Reading it, you get a feeling for the honesty and the character of the narrator who tells the story not like a novelist or author, but with a solid storyteller’s capability for captivating and keeping your attention.

At times I was a bit confused about the narrator’s background and capabilities. This is probably because I’m not intimately familiar with the roles of U.S. military personnel.

Sometimes it took a bit long for me to appreciate the rationale behind certain measures, and I’m still not sure I’ve figured out why you would want to switch number plates between two identical cars behind enemy lines. The benefit
apparently being that one car is “declared” transit and as such would not be searched, while the other car was on a DDR visa and consequently would be searched. Thus it would be safer to switch the plates instead of moving the cargo between the two cars.

Also I felt that the cars having to be repainted before each trip across the border would be a very risky proposition and would only hold up to a very cursory inspection: In order not to be discovered one would have to strip the car more or less completely to ensure that Engine bay, the booth, pillars, and other interior steel surfaces would be the same colour as the rest of the car. What would happen if the border guards discovered another panel colour beneath
the carpets?

At the same time other vehicles were so unique, and apparently routinely checked by regular border personnel, that “friendly” relations between vehicle driver and border personnel were developing.

Different borders, different measures and different approaches.

I also wonder about how, near the end of the book the sudden and unexpected disappearance of two members of the group does not lead to some kind of debriefing or moratorium. We are very quickly told that eventually the operation was set up and then that’s that.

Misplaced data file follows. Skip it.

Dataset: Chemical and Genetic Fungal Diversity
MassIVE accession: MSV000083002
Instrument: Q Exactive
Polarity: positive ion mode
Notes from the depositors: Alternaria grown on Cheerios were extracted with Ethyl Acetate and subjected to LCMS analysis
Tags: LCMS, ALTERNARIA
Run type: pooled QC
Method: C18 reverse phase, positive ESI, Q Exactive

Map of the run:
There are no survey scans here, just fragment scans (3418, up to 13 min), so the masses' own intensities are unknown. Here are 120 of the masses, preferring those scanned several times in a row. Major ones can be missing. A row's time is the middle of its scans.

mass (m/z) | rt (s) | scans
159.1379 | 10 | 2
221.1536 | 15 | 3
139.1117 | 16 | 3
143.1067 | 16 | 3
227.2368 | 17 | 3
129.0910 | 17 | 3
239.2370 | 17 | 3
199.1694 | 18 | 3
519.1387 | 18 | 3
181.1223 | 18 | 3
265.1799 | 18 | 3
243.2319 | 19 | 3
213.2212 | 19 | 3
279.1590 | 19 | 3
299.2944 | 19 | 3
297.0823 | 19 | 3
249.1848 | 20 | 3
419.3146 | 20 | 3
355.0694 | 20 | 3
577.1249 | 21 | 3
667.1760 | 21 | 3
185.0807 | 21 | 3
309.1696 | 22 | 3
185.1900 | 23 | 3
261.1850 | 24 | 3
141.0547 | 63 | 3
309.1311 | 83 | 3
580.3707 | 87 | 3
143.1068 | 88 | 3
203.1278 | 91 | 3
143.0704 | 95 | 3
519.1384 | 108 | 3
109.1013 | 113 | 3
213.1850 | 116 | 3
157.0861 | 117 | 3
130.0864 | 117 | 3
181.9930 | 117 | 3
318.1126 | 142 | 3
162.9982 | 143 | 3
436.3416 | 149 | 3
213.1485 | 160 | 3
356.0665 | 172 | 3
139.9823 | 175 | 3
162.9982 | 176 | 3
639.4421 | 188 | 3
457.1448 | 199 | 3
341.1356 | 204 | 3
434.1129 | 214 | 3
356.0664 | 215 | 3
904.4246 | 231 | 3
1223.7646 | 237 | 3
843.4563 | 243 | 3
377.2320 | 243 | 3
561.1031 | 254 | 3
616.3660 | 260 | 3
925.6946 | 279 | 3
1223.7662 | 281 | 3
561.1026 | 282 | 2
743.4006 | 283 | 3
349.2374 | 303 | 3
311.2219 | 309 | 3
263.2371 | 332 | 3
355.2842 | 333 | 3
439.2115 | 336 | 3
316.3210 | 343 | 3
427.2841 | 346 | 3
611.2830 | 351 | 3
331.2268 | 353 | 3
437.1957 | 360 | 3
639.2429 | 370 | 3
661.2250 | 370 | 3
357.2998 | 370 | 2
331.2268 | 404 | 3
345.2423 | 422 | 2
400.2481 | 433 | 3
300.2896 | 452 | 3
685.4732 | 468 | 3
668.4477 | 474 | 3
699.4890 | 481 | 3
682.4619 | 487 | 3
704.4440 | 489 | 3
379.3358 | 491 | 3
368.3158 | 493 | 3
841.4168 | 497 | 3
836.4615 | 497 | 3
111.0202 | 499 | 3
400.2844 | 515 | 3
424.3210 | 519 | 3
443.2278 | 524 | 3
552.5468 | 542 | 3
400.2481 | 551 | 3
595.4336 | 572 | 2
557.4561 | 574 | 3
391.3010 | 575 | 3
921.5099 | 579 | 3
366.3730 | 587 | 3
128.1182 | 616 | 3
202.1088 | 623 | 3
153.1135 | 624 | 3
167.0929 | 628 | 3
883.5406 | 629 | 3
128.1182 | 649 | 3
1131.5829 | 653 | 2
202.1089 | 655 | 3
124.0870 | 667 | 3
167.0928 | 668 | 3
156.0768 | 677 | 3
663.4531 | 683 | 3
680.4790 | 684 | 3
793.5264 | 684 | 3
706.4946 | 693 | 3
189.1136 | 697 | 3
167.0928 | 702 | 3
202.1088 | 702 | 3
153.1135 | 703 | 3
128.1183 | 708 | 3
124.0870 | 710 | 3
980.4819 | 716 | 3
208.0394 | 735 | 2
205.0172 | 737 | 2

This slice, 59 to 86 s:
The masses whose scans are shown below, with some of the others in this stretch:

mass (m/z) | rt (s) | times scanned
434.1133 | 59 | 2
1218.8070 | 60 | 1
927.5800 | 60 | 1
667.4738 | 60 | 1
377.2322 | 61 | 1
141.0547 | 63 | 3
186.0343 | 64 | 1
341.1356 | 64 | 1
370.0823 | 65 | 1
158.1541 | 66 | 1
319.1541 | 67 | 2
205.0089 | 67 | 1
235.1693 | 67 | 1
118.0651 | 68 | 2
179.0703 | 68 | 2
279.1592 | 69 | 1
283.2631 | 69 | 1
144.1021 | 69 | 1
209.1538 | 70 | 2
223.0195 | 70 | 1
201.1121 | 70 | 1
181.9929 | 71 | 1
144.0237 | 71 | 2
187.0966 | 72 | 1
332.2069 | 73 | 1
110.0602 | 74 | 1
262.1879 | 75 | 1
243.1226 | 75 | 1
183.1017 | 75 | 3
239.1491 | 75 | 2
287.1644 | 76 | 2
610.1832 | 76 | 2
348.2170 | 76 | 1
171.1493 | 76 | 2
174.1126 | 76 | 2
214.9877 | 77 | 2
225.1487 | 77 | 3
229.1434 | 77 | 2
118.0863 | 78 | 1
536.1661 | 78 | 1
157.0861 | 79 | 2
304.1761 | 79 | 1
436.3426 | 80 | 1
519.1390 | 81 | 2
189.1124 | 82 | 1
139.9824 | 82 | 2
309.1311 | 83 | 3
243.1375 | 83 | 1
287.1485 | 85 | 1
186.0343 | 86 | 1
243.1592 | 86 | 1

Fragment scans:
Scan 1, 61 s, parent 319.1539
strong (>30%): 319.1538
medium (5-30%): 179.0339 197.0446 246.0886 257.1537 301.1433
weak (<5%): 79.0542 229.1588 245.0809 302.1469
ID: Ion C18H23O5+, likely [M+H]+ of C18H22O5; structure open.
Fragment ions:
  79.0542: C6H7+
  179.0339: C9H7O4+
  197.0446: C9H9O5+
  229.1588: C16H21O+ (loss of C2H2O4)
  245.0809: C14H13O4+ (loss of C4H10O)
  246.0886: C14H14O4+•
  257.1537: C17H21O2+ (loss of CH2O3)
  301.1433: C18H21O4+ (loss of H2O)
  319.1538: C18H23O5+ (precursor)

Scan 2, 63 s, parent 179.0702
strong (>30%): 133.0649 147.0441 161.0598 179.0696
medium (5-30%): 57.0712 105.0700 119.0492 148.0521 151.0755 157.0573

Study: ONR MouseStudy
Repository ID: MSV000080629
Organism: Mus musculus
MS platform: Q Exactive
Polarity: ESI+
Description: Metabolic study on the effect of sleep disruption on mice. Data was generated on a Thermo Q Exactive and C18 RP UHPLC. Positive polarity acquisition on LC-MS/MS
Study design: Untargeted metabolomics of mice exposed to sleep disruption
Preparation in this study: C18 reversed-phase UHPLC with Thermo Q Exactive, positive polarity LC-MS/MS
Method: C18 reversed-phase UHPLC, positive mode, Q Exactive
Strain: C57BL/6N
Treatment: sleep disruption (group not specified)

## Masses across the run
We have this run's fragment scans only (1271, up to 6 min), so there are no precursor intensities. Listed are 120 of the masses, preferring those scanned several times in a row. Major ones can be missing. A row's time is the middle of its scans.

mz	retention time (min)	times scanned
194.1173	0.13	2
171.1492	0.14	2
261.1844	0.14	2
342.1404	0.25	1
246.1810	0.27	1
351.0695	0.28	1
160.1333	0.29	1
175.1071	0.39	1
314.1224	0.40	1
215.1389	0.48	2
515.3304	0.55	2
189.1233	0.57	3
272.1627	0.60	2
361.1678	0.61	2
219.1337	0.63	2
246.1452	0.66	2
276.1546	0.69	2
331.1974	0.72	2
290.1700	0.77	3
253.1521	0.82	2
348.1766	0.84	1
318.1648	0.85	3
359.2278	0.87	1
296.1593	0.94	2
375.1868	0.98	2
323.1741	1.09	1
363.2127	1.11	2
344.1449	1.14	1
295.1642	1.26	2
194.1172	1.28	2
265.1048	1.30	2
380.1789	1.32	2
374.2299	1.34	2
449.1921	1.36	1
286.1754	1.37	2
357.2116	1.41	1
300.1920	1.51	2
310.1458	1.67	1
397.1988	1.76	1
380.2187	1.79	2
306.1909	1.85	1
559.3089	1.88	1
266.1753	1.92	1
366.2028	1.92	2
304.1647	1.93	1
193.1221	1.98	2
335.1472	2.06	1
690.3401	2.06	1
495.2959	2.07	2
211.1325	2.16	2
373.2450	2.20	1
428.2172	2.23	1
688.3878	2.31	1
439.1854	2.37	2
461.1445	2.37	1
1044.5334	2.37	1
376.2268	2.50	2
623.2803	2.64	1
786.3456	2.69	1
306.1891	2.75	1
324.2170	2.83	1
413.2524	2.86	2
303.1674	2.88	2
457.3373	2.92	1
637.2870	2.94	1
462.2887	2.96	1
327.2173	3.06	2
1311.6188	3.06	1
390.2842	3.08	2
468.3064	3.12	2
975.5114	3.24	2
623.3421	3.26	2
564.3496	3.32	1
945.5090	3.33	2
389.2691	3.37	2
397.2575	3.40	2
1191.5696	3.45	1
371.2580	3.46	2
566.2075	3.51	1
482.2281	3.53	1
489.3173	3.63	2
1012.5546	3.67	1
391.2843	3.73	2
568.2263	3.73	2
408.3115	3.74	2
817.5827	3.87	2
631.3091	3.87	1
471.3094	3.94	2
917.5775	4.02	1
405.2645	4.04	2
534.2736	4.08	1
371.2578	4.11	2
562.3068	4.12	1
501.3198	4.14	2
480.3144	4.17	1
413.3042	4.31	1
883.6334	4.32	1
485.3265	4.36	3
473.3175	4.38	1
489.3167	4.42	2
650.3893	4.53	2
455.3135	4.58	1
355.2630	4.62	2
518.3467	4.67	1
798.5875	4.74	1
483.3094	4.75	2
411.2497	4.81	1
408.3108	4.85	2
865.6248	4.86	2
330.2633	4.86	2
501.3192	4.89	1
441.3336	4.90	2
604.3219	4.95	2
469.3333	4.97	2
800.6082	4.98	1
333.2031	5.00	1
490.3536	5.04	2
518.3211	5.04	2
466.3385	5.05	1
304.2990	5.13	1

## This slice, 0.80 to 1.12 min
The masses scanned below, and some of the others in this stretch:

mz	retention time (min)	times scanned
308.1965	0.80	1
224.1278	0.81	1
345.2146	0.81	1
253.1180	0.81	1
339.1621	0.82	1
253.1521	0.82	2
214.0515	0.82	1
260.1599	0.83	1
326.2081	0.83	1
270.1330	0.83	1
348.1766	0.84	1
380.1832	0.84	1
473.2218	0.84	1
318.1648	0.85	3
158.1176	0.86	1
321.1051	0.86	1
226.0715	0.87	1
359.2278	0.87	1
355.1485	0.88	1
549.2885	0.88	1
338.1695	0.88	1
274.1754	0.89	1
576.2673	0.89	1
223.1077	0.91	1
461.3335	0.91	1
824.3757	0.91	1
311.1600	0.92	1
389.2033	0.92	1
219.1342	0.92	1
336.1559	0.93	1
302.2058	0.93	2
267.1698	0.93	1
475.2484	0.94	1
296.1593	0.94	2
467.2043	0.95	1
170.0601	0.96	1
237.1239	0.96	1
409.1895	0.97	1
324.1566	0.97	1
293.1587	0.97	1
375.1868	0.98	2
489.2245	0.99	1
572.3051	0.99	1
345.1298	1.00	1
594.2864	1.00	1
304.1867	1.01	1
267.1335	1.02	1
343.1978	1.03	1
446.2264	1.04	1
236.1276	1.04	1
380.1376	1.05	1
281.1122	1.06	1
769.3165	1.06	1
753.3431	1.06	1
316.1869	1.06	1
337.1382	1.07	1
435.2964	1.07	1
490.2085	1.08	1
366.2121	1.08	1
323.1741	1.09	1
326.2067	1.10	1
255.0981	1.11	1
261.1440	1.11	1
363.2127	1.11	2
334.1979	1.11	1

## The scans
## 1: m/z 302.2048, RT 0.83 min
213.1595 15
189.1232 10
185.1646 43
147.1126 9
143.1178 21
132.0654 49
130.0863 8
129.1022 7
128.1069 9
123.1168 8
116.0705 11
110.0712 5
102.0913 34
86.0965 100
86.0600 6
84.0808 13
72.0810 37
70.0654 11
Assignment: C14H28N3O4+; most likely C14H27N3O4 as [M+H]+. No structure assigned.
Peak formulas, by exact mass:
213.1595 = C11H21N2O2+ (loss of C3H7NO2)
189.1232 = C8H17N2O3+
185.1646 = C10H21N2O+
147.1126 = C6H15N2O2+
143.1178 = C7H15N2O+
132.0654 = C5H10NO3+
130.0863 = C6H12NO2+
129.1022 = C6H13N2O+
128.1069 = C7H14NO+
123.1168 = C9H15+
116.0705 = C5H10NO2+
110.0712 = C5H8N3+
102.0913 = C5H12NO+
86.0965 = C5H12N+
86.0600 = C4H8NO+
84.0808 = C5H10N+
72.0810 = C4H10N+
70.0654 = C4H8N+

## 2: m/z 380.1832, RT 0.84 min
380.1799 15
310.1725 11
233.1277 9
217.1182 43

But then, my observations probably just shows you that I’m a worrier and best suited for the quiet life, perhaps a position as risk manager, while others thrive on taking huge risks.

And it also shows you that the world does not alway work like a book keeper’s or analysts spreadsheet. Plenty of things in the real world are not perfect but rather snafu and fubar.

As the author says; “it was simply how we dealt with it. Thick skin and accepting it as a cost of what we did. The moment you started to look at it any other way, you lost your edge; if you ever began to care about living or
dying it was time to get out of the game.”

In the department for nit-picking and minor niggles; as others have mentioned there are a few typos and another proof reading would do no harm, for example there’s mention of a car; an Opal Senator which really should be an Opel, and
finally, the americanism of omitting the “of” as in “couple things” instead of “couple of things” did not sit terribly well with this reader!

In summing up, I really liked this book on the whole and enjoyed every page of it, laughed, cried a bit, ranted a bit and was a bit sad that there was no more, once the last page had been turned.

I definitely recommended this to anyone with an interest in intelligence operations in Europe during the last decade of the Cold War.